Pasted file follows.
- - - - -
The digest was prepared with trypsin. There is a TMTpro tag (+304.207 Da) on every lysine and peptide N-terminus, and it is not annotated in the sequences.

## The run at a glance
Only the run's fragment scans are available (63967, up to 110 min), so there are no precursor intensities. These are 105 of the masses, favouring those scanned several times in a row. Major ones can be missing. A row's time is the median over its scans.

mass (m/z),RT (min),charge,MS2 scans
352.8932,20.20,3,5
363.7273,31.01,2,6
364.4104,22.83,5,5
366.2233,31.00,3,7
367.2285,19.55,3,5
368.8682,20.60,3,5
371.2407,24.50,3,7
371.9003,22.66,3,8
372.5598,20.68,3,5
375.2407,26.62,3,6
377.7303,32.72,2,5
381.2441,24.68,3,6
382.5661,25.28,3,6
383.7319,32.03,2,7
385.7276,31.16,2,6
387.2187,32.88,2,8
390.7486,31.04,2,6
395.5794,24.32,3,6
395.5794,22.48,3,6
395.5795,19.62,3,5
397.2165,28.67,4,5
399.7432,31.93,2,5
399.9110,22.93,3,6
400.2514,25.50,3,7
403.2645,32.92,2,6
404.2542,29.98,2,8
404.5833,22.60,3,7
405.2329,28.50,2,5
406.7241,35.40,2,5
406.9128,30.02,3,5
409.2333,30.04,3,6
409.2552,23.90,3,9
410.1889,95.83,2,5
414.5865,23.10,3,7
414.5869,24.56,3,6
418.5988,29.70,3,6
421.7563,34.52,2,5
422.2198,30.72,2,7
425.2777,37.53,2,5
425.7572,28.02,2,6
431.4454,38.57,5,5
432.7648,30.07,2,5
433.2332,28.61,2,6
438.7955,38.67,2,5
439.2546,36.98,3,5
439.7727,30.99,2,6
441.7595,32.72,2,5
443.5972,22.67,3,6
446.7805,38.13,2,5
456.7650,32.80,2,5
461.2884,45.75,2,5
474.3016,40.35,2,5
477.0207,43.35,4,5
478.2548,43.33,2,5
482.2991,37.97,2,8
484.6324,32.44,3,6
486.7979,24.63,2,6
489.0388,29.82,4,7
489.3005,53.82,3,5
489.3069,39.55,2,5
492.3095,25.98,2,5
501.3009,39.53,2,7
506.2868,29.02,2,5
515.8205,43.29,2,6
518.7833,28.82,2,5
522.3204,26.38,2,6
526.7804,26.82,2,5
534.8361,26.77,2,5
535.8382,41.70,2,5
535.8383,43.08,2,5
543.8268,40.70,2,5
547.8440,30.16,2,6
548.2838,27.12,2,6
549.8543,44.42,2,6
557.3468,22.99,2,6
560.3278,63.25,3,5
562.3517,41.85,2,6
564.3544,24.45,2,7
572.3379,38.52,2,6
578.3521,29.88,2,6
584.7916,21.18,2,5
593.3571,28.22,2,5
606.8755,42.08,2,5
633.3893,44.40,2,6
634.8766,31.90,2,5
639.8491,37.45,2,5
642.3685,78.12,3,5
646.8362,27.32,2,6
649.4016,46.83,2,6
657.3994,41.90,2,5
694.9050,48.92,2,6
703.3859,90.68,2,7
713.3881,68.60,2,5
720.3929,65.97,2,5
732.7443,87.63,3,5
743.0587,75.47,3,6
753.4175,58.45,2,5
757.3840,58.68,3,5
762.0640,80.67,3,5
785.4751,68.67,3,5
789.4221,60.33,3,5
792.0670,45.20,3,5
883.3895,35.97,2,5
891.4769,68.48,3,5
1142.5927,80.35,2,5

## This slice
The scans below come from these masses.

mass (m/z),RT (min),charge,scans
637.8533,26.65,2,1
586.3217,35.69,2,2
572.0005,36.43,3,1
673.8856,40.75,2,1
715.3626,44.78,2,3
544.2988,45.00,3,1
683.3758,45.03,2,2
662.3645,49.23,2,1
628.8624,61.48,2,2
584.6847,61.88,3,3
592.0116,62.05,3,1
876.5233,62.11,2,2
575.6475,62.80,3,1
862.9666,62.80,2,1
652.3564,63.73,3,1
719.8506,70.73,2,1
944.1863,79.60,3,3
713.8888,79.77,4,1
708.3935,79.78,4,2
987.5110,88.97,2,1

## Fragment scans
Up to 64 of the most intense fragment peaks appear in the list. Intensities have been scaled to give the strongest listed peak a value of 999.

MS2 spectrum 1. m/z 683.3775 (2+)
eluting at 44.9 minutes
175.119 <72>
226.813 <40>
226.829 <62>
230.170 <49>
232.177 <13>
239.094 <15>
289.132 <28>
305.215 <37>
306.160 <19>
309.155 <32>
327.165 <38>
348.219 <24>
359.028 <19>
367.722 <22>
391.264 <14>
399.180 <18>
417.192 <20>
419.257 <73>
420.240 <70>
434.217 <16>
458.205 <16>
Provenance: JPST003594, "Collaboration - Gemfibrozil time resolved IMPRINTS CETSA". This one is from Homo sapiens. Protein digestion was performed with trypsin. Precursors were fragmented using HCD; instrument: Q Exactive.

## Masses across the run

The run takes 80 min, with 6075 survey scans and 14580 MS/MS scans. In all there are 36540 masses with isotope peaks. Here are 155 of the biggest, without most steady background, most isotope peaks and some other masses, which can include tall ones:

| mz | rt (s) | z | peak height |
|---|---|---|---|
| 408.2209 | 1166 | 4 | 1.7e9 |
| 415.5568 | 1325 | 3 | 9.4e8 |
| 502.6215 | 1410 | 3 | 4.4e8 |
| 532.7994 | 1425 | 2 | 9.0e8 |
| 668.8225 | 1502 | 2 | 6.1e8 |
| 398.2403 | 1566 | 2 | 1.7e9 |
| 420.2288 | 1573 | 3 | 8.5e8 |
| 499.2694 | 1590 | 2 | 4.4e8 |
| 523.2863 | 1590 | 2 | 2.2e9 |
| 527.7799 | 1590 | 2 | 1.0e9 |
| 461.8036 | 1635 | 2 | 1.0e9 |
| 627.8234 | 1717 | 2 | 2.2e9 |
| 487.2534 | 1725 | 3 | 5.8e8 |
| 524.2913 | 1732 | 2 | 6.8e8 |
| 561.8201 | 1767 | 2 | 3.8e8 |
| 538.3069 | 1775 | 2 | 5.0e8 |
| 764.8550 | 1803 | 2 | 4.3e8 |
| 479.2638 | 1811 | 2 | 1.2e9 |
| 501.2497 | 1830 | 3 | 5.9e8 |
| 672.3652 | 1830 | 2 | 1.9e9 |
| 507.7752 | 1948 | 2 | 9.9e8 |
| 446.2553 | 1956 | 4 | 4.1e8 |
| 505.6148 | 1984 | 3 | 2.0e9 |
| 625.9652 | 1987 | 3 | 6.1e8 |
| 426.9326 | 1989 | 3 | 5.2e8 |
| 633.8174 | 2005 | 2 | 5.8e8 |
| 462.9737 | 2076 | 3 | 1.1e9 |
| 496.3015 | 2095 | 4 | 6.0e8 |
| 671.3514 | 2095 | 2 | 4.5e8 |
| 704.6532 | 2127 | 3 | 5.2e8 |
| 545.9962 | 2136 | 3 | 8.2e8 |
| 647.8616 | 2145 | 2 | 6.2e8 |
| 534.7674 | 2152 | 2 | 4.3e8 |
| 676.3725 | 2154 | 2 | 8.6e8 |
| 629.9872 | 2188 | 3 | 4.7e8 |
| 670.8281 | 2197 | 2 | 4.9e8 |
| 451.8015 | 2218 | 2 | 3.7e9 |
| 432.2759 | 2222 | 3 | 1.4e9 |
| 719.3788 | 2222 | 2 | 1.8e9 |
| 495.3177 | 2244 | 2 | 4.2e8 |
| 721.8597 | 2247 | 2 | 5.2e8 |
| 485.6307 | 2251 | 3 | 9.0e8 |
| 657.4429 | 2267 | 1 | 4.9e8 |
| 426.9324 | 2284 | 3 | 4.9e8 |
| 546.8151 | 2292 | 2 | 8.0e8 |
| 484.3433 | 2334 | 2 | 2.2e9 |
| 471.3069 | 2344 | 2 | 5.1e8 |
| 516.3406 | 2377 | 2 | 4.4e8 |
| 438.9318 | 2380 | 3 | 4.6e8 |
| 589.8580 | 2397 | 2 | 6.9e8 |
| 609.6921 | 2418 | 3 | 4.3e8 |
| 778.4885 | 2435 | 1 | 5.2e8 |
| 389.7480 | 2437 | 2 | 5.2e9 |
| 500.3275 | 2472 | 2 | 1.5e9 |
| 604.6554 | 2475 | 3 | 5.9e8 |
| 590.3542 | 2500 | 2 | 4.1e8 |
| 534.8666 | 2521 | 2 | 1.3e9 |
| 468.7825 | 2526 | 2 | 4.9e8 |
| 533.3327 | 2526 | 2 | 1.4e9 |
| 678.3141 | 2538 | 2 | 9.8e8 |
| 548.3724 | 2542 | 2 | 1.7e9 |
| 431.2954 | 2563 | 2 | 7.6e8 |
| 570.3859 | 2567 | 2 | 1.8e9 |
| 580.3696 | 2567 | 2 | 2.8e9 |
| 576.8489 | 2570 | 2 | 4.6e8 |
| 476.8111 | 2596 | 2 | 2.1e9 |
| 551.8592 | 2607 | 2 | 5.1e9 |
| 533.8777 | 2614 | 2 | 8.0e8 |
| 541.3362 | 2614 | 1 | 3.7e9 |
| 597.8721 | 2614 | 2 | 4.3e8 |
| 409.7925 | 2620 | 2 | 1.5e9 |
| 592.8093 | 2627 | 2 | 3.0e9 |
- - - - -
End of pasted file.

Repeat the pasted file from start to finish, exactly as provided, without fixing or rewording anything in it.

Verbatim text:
The digest was prepared with trypsin. There is a TMTpro tag (+304.207 Da) on every lysine and peptide N-terminus, and it is not annotated in the sequences.

## The run at a glance
Only the run's fragment scans are available (63967, up to 110 min), so there are no precursor intensities. These are 105 of the masses, favouring those scanned several times in a row. Major ones can be missing. A row's time is the median over its scans.

mass (m/z),RT (min),charge,MS2 scans
352.8932,20.20,3,5
363.7273,31.01,2,6
364.4104,22.83,5,5
366.2233,31.00,3,7
367.2285,19.55,3,5
368.8682,20.60,3,5
371.2407,24.50,3,7
371.9003,22.66,3,8
372.5598,20.68,3,5
375.2407,26.62,3,6
377.7303,32.72,2,5
381.2441,24.68,3,6
382.5661,25.28,3,6
383.7319,32.03,2,7
385.7276,31.16,2,6
387.2187,32.88,2,8
390.7486,31.04,2,6
395.5794,24.32,3,6
395.5794,22.48,3,6
395.5795,19.62,3,5
397.2165,28.67,4,5
399.7432,31.93,2,5
399.9110,22.93,3,6
400.2514,25.50,3,7
403.2645,32.92,2,6
404.2542,29.98,2,8
404.5833,22.60,3,7
405.2329,28.50,2,5
406.7241,35.40,2,5
406.9128,30.02,3,5
409.2333,30.04,3,6
409.2552,23.90,3,9
410.1889,95.83,2,5
414.5865,23.10,3,7
414.5869,24.56,3,6
418.5988,29.70,3,6
421.7563,34.52,2,5
422.2198,30.72,2,7
425.2777,37.53,2,5
425.7572,28.02,2,6
431.4454,38.57,5,5
432.7648,30.07,2,5
433.2332,28.61,2,6
438.7955,38.67,2,5
439.2546,36.98,3,5
439.7727,30.99,2,6
441.7595,32.72,2,5
443.5972,22.67,3,6
446.7805,38.13,2,5
456.7650,32.80,2,5
461.2884,45.75,2,5
474.3016,40.35,2,5
477.0207,43.35,4,5
478.2548,43.33,2,5
482.2991,37.97,2,8
484.6324,32.44,3,6
486.7979,24.63,2,6
489.0388,29.82,4,7
489.3005,53.82,3,5
489.3069,39.55,2,5
492.3095,25.98,2,5
501.3009,39.53,2,7
506.2868,29.02,2,5
515.8205,43.29,2,6
518.7833,28.82,2,5
522.3204,26.38,2,6
526.7804,26.82,2,5
534.8361,26.77,2,5
535.8382,41.70,2,5
535.8383,43.08,2,5
543.8268,40.70,2,5
547.8440,30.16,2,6
548.2838,27.12,2,6
549.8543,44.42,2,6
557.3468,22.99,2,6
560.3278,63.25,3,5
562.3517,41.85,2,6
564.3544,24.45,2,7
572.3379,38.52,2,6
578.3521,29.88,2,6
584.7916,21.18,2,5
593.3571,28.22,2,5
606.8755,42.08,2,5
633.3893,44.40,2,6
634.8766,31.90,2,5
639.8491,37.45,2,5
642.3685,78.12,3,5
646.8362,27.32,2,6
649.4016,46.83,2,6
657.3994,41.90,2,5
694.9050,48.92,2,6
703.3859,90.68,2,7
713.3881,68.60,2,5
720.3929,65.97,2,5
732.7443,87.63,3,5
743.0587,75.47,3,6
753.4175,58.45,2,5
757.3840,58.68,3,5
762.0640,80.67,3,5
785.4751,68.67,3,5
789.4221,60.33,3,5
792.0670,45.20,3,5
883.3895,35.97,2,5
891.4769,68.48,3,5
1142.5927,80.35,2,5

## This slice
The scans below come from these masses.

mass (m/z),RT (min),charge,scans
637.8533,26.65,2,1
586.3217,35.69,2,2
572.0005,36.43,3,1
673.8856,40.75,2,1
715.3626,44.78,2,3
544.2988,45.00,3,1
683.3758,45.03,2,2
662.3645,49.23,2,1
628.8624,61.48,2,2
584.6847,61.88,3,3
592.0116,62.05,3,1
876.5233,62.11,2,2
575.6475,62.80,3,1
862.9666,62.80,2,1
652.3564,63.73,3,1
719.8506,70.73,2,1
944.1863,79.60,3,3
713.8888,79.77,4,1
708.3935,79.78,4,2
987.5110,88.97,2,1

## Fragment scans
Up to 64 of the most intense fragment peaks appear in the list. Intensities have been scaled to give the strongest listed peak a value of 999.

MS2 spectrum 1. m/z 683.3775 (2+)
eluting at 44.9 minutes
175.119 <72>
226.813 <40>
226.829 <62>
230.170 <49>
232.177 <13>
239.094 <15>
289.132 <28>
305.215 <37>
306.160 <19>
309.155 <32>
327.165 <38>
348.219 <24>
359.028 <19>
367.722 <22>
391.264 <14>
399.180 <18>
417.192 <20>
419.257 <73>
420.240 <70>
434.217 <16>
458.205 <16>
Provenance: JPST003594, "Collaboration - Gemfibrozil time resolved IMPRINTS CETSA". This one is from Homo sapiens. Protein digestion was performed with trypsin. Precursors were fragmented using HCD; instrument: Q Exactive.

## Masses across the run

The run takes 80 min, with 6075 survey scans and 14580 MS/MS scans. In all there are 36540 masses with isotope peaks. Here are 155 of the biggest, without most steady background, most isotope peaks and some other masses, which can include tall ones:

| mz | rt (s) | z | peak height |
|---|---|---|---|
| 408.2209 | 1166 | 4 | 1.7e9 |
| 415.5568 | 1325 | 3 | 9.4e8 |
| 502.6215 | 1410 | 3 | 4.4e8 |
| 532.7994 | 1425 | 2 | 9.0e8 |
| 668.8225 | 1502 | 2 | 6.1e8 |
| 398.2403 | 1566 | 2 | 1.7e9 |
| 420.2288 | 1573 | 3 | 8.5e8 |
| 499.2694 | 1590 | 2 | 4.4e8 |
| 523.2863 | 1590 | 2 | 2.2e9 |
| 527.7799 | 1590 | 2 | 1.0e9 |
| 461.8036 | 1635 | 2 | 1.0e9 |
| 627.8234 | 1717 | 2 | 2.2e9 |
| 487.2534 | 1725 | 3 | 5.8e8 |
| 524.2913 | 1732 | 2 | 6.8e8 |
| 561.8201 | 1767 | 2 | 3.8e8 |
| 538.3069 | 1775 | 2 | 5.0e8 |
| 764.8550 | 1803 | 2 | 4.3e8 |
| 479.2638 | 1811 | 2 | 1.2e9 |
| 501.2497 | 1830 | 3 | 5.9e8 |
| 672.3652 | 1830 | 2 | 1.9e9 |
| 507.7752 | 1948 | 2 | 9.9e8 |
| 446.2553 | 1956 | 4 | 4.1e8 |
| 505.6148 | 1984 | 3 | 2.0e9 |
| 625.9652 | 1987 | 3 | 6.1e8 |
| 426.9326 | 1989 | 3 | 5.2e8 |
| 633.8174 | 2005 | 2 | 5.8e8 |
| 462.9737 | 2076 | 3 | 1.1e9 |
| 496.3015 | 2095 | 4 | 6.0e8 |
| 671.3514 | 2095 | 2 | 4.5e8 |
| 704.6532 | 2127 | 3 | 5.2e8 |
| 545.9962 | 2136 | 3 | 8.2e8 |
| 647.8616 | 2145 | 2 | 6.2e8 |
| 534.7674 | 2152 | 2 | 4.3e8 |
| 676.3725 | 2154 | 2 | 8.6e8 |
| 629.9872 | 2188 | 3 | 4.7e8 |
| 670.8281 | 2197 | 2 | 4.9e8 |
| 451.8015 | 2218 | 2 | 3.7e9 |
| 432.2759 | 2222 | 3 | 1.4e9 |
| 719.3788 | 2222 | 2 | 1.8e9 |
| 495.3177 | 2244 | 2 | 4.2e8 |
| 721.8597 | 2247 | 2 | 5.2e8 |
| 485.6307 | 2251 | 3 | 9.0e8 |
| 657.4429 | 2267 | 1 | 4.9e8 |
| 426.9324 | 2284 | 3 | 4.9e8 |
| 546.8151 | 2292 | 2 | 8.0e8 |
| 484.3433 | 2334 | 2 | 2.2e9 |
| 471.3069 | 2344 | 2 | 5.1e8 |
| 516.3406 | 2377 | 2 | 4.4e8 |
| 438.9318 | 2380 | 3 | 4.6e8 |
| 589.8580 | 2397 | 2 | 6.9e8 |
| 609.6921 | 2418 | 3 | 4.3e8 |
| 778.4885 | 2435 | 1 | 5.2e8 |
| 389.7480 | 2437 | 2 | 5.2e9 |
| 500.3275 | 2472 | 2 | 1.5e9 |
| 604.6554 | 2475 | 3 | 5.9e8 |
| 590.3542 | 2500 | 2 | 4.1e8 |
| 534.8666 | 2521 | 2 | 1.3e9 |
| 468.7825 | 2526 | 2 | 4.9e8 |
| 533.3327 | 2526 | 2 | 1.4e9 |
| 678.3141 | 2538 | 2 | 9.8e8 |
| 548.3724 | 2542 | 2 | 1.7e9 |
| 431.2954 | 2563 | 2 | 7.6e8 |
| 570.3859 | 2567 | 2 | 1.8e9 |
| 580.3696 | 2567 | 2 | 2.8e9 |
| 576.8489 | 2570 | 2 | 4.6e8 |
| 476.8111 | 2596 | 2 | 2.1e9 |
| 551.8592 | 2607 | 2 | 5.1e9 |
| 533.8777 | 2614 | 2 | 8.0e8 |
| 541.3362 | 2614 | 1 | 3.7e9 |
| 597.8721 | 2614 | 2 | 4.3e8 |
| 409.7925 | 2620 | 2 | 1.5e9 |
| 592.8093 | 2627 | 2 | 3.0e9 |